egregious

adjective
egre·​gious | \ i-ˈgrē-jəs How to pronounce egregious (audio) \

Definition of egregious

1 : conspicuous especially : conspicuously bad : flagrant egregious errors egregious padding of the evidence— Christopher Hitchens
2 archaic : distinguished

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Other Words from egregious

egregiously adverb
egregiousness noun

Did You Know?

Egregious derives from the Latin word egregius, meaning "distinguished" or "eminent." In its earliest English uses, egregious was a compliment to someone who had a remarkably good quality that placed him or her eminently above others. That's how English philosopher and theorist Thomas Hobbes used it in flattering a colleague when he remarked, "I am not so egregious a mathematician as you are." Since Hobbes' day, however, the meaning of the word has become noticeably less complimentary, possibly as a result of ironic use of its original sense.

Examples of egregious in a Sentence

… the public perception is that too many corporate executives have committed egregious breaches of trust by cooking the books, shading the truth, and enriching themselves with huge stock-option profits while shareholders suffered breathtaking losses. — John A. Byrne et al., Business Week, 6 May 2002 History cannot be rewritten, but some of its more egregious errors can be corrected—at least in part, at least symbolically.  … Or so assume a growing number of human-rights advocates. — Ellis Cose, Newsweek, 27 Aug. 2001 an egregious example of political bias the student's theme was marred by a number of egregious errors in spelling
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Recent Examples on the Web Gottfried received news of that egregious allegation in Los Angeles. Gregg Doyel, Indianapolis Star, "Doyel: Rick Pitino skates -- again -- while Louisville sweats in broken NCAA justice system," 11 May 2020 Fox News does not care about #MeToo, but the story damages Biden, demoralizes Democrats, and makes liberals look like egregious hypocrites. Ryan Cooper, TheWeek, "The angst over Joe Biden's assault allegation has an easy resolution," 2 May 2020 If minimizing the death toll and the number of people infected is the most important thing, then decisions to rush back toward normal will count as especially egregious. cleveland, "With coronavirus still spreading and killing, now’s not the time to rush back to normal," 29 Apr. 2020 Nothing has changed today except that the public has lost its own revulsion at this egregious behavior. WSJ, "Touchdown Dancing Is a Sign of Our Times," 5 Feb. 2020 The most egregious mulching errors may kill a tree in a few years, but frequently the specimens limp along for a decade before giving up the ghost. cleveland, "Avoid mulching mistakes and better care for your trees," 23 Apr. 2020 But mandamus is a remedy reserved for egregious errors and abuses of discretion, and the decision to seek mandamus calls for consideration of the totality of the circumstances. Andrew C. Mccarthy, National Review, "Justice Department Declines to Support Blocking Hillary Clinton Deposition," 14 Apr. 2020 On March 11, China’s People (Renwu) magazine published an interview with Li’s colleague Dr. Ai Fen, exposing the egregious behavior of officials at their hospital. Jiwei Xiao, The New York Review of Books, "Fearing For My Mother in Wuhan, Facing a New Sinophobia in the US," 6 Apr. 2020 About the only thing that could have extended the game was a foul on a 3-pointer, and USA’s John Pettway committed the egregious error on a Jalen Johnson miss, sending Johnson to the line. Creg Stephenson | Cstephenson@al.com, al, "Short-handed South Alabama holds off Louisiana in wild 78-75 victory," 13 Feb. 2020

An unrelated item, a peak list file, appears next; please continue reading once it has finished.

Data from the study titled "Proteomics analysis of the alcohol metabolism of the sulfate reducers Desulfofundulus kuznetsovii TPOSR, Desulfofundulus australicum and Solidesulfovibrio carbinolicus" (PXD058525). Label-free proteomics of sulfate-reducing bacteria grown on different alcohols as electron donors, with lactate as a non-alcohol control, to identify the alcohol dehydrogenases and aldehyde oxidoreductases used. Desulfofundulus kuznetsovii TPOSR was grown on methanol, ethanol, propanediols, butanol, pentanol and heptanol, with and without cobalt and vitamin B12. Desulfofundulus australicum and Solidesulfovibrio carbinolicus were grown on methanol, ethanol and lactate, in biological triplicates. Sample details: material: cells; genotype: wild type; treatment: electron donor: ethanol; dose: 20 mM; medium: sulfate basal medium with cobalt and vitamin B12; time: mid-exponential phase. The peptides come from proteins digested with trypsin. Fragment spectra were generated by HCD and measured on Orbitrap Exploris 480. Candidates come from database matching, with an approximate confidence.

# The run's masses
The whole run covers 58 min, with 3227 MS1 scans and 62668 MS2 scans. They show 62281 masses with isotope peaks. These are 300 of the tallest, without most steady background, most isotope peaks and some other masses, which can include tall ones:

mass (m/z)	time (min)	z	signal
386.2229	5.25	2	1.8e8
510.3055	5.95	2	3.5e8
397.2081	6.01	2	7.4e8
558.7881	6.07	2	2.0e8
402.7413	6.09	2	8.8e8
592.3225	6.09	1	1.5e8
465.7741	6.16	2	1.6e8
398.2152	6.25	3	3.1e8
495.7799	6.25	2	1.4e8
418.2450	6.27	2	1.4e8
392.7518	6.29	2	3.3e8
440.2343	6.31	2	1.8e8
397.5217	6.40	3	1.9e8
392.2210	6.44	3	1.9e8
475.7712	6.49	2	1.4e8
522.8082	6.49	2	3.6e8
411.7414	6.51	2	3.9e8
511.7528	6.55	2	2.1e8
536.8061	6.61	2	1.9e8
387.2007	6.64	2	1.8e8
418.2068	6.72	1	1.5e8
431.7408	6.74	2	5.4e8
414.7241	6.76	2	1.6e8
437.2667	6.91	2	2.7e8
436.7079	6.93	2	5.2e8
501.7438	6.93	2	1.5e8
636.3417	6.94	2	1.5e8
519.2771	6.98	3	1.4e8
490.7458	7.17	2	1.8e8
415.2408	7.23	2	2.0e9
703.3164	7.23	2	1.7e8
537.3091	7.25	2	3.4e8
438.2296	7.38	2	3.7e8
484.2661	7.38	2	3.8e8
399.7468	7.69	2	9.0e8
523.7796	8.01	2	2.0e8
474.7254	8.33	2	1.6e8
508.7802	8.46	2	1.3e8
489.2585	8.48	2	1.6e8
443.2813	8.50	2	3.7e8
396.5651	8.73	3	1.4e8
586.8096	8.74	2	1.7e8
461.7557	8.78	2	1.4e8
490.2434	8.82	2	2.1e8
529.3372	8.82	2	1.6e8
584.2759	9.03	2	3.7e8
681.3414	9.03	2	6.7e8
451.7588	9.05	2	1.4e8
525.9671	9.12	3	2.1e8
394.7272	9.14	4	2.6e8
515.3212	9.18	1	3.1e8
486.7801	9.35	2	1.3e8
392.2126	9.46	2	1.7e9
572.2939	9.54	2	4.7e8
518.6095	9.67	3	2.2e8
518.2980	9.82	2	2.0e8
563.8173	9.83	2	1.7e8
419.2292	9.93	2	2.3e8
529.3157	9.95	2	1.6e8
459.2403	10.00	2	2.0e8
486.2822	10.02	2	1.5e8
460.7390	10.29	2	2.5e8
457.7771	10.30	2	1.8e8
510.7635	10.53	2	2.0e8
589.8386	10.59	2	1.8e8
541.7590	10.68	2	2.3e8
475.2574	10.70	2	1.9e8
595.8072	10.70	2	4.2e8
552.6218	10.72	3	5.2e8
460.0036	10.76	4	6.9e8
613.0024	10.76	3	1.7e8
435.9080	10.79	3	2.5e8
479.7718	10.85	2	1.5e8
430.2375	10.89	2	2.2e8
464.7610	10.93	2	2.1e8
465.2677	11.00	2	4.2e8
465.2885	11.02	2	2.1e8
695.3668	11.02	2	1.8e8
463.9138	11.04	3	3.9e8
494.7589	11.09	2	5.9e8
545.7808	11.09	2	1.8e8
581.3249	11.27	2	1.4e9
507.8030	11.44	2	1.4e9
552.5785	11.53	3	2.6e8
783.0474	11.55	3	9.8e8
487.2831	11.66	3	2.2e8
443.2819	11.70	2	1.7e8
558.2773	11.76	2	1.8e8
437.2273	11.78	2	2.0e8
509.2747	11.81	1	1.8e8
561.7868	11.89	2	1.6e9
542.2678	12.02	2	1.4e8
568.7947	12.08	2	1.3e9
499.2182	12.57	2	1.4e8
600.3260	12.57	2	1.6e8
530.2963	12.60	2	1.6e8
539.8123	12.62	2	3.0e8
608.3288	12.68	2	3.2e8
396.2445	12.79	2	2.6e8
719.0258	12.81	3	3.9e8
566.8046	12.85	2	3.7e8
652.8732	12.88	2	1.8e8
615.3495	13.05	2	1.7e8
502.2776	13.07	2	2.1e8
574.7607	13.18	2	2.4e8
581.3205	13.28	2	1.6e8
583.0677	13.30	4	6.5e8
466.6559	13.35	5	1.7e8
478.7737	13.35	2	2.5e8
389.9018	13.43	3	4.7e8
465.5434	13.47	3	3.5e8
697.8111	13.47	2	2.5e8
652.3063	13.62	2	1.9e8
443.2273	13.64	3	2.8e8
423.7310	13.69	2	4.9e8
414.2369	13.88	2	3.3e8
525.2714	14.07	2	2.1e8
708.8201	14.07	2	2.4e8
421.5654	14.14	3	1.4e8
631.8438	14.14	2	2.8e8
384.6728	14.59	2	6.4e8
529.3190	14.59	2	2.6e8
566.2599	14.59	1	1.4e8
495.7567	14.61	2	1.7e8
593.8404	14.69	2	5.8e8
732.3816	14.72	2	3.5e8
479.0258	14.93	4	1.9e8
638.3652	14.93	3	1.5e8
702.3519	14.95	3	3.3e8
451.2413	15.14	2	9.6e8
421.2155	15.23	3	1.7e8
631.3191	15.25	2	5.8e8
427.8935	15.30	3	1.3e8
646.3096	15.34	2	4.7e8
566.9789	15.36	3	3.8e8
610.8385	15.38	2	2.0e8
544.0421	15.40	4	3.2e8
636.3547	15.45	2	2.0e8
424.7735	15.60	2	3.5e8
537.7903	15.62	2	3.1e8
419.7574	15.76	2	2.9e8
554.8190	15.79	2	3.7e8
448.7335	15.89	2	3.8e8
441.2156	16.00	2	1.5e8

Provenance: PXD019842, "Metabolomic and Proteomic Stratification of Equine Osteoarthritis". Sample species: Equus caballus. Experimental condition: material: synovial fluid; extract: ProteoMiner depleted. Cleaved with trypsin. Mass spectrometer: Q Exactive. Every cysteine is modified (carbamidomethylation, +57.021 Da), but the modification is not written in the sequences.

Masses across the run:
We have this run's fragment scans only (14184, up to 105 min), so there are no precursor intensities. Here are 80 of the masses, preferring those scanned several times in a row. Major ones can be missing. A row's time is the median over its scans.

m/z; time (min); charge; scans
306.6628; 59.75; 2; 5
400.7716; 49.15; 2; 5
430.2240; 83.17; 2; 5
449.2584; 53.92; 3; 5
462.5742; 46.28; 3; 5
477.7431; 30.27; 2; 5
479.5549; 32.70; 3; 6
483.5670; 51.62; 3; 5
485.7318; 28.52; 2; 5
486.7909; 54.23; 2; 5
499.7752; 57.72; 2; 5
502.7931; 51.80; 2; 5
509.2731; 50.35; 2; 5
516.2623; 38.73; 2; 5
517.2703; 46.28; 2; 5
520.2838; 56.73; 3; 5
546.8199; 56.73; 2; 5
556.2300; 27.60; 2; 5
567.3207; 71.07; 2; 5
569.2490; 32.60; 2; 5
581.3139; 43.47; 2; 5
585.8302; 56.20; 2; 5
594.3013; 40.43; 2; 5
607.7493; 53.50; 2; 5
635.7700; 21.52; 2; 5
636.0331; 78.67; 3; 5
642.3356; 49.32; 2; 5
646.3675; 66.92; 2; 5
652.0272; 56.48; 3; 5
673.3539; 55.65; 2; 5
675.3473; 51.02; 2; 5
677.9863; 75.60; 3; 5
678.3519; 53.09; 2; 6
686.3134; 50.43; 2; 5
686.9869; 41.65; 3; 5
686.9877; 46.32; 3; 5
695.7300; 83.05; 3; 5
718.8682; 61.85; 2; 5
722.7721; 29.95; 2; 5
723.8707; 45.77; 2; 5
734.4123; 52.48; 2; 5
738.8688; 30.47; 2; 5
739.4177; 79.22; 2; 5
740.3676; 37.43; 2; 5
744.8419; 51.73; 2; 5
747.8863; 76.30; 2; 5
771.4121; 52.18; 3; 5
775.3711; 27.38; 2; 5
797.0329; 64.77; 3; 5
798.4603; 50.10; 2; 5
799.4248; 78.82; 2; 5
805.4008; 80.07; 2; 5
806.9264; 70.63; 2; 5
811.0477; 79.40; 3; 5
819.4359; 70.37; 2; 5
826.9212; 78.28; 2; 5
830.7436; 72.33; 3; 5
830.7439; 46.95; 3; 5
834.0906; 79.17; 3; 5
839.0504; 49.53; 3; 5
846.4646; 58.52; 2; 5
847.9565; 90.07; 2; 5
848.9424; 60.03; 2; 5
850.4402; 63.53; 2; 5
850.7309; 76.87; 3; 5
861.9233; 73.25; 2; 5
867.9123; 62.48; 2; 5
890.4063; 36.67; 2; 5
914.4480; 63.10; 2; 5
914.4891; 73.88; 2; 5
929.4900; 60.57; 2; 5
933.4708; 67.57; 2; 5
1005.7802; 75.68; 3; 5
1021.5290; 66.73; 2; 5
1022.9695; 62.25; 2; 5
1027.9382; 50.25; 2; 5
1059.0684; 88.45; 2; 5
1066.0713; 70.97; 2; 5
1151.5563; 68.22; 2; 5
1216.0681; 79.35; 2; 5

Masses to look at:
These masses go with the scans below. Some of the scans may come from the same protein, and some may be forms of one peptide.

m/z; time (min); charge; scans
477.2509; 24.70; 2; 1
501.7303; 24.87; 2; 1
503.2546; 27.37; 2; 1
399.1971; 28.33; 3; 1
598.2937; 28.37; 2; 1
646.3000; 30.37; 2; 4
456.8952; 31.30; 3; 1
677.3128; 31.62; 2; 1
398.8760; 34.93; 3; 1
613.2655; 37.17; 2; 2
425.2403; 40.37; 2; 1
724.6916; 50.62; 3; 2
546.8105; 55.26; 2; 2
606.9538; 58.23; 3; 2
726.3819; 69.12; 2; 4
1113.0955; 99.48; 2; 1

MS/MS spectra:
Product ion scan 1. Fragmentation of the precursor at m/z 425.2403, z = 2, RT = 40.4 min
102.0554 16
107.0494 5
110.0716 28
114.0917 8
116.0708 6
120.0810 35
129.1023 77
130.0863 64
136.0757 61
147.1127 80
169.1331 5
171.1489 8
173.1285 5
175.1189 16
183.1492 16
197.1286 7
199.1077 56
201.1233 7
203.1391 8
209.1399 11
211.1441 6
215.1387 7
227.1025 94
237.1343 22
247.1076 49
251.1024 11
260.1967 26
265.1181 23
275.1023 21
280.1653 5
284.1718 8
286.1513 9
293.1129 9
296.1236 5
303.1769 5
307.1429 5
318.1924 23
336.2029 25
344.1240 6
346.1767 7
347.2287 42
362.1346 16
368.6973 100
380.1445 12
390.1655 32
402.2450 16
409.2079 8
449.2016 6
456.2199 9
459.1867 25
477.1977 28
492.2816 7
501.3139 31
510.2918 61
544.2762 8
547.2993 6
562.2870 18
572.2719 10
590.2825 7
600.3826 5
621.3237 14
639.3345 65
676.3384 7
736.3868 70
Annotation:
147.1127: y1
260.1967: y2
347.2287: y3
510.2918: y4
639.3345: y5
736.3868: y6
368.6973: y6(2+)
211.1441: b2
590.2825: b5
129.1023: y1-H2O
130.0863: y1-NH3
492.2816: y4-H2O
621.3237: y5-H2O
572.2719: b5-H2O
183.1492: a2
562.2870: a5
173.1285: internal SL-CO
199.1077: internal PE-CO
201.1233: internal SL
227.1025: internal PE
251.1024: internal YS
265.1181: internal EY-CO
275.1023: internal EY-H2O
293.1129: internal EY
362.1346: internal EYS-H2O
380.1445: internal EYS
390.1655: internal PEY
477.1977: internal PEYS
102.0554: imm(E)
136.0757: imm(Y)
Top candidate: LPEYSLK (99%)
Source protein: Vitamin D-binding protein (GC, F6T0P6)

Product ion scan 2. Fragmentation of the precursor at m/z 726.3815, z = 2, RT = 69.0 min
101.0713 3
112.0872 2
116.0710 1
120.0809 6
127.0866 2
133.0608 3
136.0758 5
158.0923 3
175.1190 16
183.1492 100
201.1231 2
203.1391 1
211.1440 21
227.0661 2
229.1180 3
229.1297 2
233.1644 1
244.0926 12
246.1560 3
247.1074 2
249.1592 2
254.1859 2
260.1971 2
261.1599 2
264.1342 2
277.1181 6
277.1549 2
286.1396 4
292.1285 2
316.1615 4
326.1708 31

These example sentences are selected automatically from various online news sources to reflect current usage of the word 'egregious.' Views expressed in the examples do not represent the opinion of Merriam-Webster or its editors. Send us feedback.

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First Known Use of egregious

circa 1534, in the meaning defined at sense 2

History and Etymology for egregious

Latin egregius, from e- + greg-, grex herd — more at gregarious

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Time Traveler for egregious

Time Traveler

The first known use of egregious was circa 1534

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Last Updated

20 May 2020

Cite this Entry

“Egregious.” Merriam-Webster.com Dictionary, Merriam-Webster, https://www.merriam-webster.com/dictionary/egregious. Accessed 26 May. 2020.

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More Definitions for egregious

egregious

adjective
How to pronounce egregious (audio)

English Language Learners Definition of egregious

formal : very bad and easily noticed

egregious

adjective
egre·​gious | \ i-ˈgrē-jəs How to pronounce egregious (audio) \

Legal Definition of egregious

: extremely and conspicuously bad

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